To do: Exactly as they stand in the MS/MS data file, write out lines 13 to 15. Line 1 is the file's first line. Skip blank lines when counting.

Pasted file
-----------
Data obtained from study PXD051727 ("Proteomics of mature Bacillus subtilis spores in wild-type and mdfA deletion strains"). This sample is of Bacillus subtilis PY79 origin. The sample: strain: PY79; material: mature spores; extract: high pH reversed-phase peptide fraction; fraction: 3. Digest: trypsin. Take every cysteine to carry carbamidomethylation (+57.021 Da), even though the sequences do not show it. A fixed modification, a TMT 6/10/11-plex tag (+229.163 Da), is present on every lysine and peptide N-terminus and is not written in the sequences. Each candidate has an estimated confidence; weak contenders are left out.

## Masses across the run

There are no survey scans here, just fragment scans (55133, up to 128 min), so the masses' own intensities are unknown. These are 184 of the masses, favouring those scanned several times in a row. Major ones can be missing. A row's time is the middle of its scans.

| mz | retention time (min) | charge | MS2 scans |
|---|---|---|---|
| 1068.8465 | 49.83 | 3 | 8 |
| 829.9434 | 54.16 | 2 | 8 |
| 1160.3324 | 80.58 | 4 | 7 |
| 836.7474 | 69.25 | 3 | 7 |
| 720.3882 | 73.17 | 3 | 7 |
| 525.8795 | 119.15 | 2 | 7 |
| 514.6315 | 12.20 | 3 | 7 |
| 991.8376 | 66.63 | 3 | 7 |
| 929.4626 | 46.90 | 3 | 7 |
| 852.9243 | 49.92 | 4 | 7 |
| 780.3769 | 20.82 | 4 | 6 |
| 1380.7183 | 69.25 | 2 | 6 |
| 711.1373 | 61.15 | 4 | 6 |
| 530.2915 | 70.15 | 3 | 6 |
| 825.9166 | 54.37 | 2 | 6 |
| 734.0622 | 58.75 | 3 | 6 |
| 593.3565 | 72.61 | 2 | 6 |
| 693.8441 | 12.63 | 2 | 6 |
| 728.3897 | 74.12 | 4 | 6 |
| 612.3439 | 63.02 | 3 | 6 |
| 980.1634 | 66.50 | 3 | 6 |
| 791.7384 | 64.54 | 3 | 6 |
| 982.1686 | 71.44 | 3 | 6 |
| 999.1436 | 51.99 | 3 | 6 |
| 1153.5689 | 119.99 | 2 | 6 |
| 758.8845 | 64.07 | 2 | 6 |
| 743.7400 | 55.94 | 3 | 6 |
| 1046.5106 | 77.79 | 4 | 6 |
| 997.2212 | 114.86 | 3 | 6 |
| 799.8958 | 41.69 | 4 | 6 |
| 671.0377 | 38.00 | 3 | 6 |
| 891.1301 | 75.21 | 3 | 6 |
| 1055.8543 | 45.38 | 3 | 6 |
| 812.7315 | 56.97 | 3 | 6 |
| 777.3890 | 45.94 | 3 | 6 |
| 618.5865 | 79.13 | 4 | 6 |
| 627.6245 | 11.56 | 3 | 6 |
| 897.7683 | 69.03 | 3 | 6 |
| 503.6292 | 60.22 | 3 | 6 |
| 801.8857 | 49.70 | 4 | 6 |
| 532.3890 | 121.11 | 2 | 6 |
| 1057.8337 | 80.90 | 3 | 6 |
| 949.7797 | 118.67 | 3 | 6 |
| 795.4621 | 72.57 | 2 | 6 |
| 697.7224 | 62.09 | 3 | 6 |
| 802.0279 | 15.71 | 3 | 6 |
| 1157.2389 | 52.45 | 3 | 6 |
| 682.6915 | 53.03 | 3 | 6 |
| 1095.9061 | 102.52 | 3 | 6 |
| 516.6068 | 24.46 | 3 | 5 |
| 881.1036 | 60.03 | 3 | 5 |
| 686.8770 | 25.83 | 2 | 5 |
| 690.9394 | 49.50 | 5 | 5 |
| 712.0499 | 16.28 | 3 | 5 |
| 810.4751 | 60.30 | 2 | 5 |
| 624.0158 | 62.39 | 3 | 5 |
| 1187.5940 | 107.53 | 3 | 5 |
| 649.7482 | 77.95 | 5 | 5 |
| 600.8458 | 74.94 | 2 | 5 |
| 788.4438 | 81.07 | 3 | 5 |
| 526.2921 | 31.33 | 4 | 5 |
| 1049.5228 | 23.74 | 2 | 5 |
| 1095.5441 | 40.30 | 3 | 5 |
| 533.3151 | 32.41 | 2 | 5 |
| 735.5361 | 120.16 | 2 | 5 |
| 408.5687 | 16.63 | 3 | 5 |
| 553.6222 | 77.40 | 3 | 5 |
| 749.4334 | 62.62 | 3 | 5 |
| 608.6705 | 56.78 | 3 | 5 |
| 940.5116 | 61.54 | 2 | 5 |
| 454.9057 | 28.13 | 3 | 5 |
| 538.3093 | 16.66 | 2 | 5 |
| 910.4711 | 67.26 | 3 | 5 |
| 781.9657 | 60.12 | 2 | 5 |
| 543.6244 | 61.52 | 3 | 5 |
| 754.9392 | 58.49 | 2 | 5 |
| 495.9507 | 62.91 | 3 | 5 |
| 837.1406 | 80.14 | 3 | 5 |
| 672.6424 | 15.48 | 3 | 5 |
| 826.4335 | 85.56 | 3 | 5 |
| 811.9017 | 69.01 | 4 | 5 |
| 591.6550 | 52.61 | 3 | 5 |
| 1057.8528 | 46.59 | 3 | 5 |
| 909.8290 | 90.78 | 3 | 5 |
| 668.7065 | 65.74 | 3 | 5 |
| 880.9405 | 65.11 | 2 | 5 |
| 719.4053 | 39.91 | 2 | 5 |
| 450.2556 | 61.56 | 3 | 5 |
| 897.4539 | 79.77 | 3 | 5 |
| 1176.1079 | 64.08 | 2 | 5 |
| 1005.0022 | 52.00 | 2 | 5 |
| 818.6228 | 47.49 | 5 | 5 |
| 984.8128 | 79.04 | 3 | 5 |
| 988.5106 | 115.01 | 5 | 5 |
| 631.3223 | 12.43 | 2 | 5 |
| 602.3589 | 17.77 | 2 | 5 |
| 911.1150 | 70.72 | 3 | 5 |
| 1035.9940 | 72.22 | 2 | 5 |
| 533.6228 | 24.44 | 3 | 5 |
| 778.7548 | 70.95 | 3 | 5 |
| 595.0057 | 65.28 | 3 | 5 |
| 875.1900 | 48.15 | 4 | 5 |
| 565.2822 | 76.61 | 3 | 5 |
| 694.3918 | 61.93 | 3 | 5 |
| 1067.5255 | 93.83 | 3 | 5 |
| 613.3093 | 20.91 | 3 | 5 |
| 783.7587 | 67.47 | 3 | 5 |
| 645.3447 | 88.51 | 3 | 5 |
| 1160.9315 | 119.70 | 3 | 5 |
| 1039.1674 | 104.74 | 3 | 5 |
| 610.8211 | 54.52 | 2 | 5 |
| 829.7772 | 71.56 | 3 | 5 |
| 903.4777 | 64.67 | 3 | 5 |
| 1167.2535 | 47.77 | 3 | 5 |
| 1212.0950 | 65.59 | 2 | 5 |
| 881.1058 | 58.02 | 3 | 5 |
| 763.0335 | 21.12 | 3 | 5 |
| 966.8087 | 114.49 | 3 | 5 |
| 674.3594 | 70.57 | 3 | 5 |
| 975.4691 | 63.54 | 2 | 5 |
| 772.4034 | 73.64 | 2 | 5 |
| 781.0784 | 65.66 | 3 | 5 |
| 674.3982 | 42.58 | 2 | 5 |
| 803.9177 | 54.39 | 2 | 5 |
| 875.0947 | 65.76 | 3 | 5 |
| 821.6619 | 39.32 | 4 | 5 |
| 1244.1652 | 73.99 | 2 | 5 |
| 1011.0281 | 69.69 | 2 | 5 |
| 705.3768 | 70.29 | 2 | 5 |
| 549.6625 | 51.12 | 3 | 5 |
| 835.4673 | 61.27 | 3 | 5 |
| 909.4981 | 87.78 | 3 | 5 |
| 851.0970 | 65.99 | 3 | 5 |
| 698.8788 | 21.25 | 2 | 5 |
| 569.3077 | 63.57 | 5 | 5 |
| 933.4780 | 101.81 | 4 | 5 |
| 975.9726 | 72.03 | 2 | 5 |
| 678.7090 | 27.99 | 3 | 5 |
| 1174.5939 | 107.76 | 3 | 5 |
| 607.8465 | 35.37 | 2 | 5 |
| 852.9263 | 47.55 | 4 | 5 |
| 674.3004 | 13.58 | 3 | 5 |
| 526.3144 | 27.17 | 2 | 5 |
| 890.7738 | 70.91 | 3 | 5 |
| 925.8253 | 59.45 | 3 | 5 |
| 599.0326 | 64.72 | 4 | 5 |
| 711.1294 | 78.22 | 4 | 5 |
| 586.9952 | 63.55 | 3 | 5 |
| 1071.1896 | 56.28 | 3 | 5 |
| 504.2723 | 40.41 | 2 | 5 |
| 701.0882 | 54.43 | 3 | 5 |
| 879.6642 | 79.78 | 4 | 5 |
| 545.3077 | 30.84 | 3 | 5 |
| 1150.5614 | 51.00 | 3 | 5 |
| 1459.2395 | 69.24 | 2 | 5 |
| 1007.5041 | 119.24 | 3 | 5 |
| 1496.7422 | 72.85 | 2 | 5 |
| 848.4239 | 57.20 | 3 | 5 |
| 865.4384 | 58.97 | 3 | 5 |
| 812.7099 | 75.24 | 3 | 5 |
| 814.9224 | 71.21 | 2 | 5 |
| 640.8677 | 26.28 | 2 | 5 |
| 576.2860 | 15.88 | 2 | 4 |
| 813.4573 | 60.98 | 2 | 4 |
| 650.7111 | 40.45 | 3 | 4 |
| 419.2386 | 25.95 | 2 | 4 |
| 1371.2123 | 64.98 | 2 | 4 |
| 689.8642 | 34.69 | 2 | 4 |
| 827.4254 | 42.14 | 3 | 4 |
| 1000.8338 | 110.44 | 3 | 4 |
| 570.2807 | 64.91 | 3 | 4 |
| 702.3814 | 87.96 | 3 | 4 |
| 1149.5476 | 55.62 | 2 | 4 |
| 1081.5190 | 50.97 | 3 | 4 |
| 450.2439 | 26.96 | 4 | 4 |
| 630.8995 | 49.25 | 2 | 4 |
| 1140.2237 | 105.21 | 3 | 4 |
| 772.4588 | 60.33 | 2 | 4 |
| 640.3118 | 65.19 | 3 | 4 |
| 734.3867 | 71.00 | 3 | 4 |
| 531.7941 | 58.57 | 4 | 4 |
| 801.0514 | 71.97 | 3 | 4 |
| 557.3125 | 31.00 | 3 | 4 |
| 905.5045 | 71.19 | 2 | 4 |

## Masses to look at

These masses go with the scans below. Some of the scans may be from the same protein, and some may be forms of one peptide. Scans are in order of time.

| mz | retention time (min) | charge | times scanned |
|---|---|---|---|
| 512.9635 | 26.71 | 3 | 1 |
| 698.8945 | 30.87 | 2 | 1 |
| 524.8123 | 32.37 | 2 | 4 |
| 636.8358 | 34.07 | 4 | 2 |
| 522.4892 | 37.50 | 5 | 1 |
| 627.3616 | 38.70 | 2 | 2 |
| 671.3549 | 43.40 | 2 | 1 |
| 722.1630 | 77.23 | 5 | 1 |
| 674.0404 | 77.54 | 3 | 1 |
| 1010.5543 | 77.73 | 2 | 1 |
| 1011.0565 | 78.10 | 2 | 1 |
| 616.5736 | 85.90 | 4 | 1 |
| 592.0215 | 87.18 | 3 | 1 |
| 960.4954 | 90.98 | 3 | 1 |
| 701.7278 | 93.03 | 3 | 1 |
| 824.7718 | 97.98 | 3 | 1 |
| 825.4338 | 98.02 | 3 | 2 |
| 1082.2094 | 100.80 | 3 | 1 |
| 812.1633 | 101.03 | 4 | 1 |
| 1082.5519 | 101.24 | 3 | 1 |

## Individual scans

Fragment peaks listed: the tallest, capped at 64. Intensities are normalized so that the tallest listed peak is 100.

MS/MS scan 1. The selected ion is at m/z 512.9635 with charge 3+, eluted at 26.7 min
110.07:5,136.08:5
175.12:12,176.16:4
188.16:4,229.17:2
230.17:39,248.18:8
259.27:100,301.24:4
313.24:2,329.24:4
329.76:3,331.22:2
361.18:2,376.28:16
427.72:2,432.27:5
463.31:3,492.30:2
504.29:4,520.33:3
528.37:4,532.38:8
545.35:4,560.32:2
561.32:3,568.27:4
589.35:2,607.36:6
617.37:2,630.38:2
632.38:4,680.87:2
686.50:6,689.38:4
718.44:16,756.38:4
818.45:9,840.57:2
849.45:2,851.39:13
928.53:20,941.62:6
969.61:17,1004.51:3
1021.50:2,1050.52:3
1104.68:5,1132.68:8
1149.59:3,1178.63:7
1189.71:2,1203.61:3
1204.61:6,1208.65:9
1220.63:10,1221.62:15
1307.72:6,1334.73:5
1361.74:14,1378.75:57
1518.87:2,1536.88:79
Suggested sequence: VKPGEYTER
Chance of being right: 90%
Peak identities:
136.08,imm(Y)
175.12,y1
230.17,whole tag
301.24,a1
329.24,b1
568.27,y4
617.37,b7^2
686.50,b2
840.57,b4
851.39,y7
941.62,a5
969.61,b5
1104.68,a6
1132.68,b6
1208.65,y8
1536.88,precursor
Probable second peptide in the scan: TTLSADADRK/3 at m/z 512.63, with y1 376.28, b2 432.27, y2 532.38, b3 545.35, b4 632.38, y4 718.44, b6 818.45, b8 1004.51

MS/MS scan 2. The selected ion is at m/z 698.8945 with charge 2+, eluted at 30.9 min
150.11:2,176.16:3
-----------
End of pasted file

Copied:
| 991.8376 | 66.63 | 3 | 7 |
| 929.4626 | 46.90 | 3 | 7 |
| 852.9243 | 49.92 | 4 | 7 |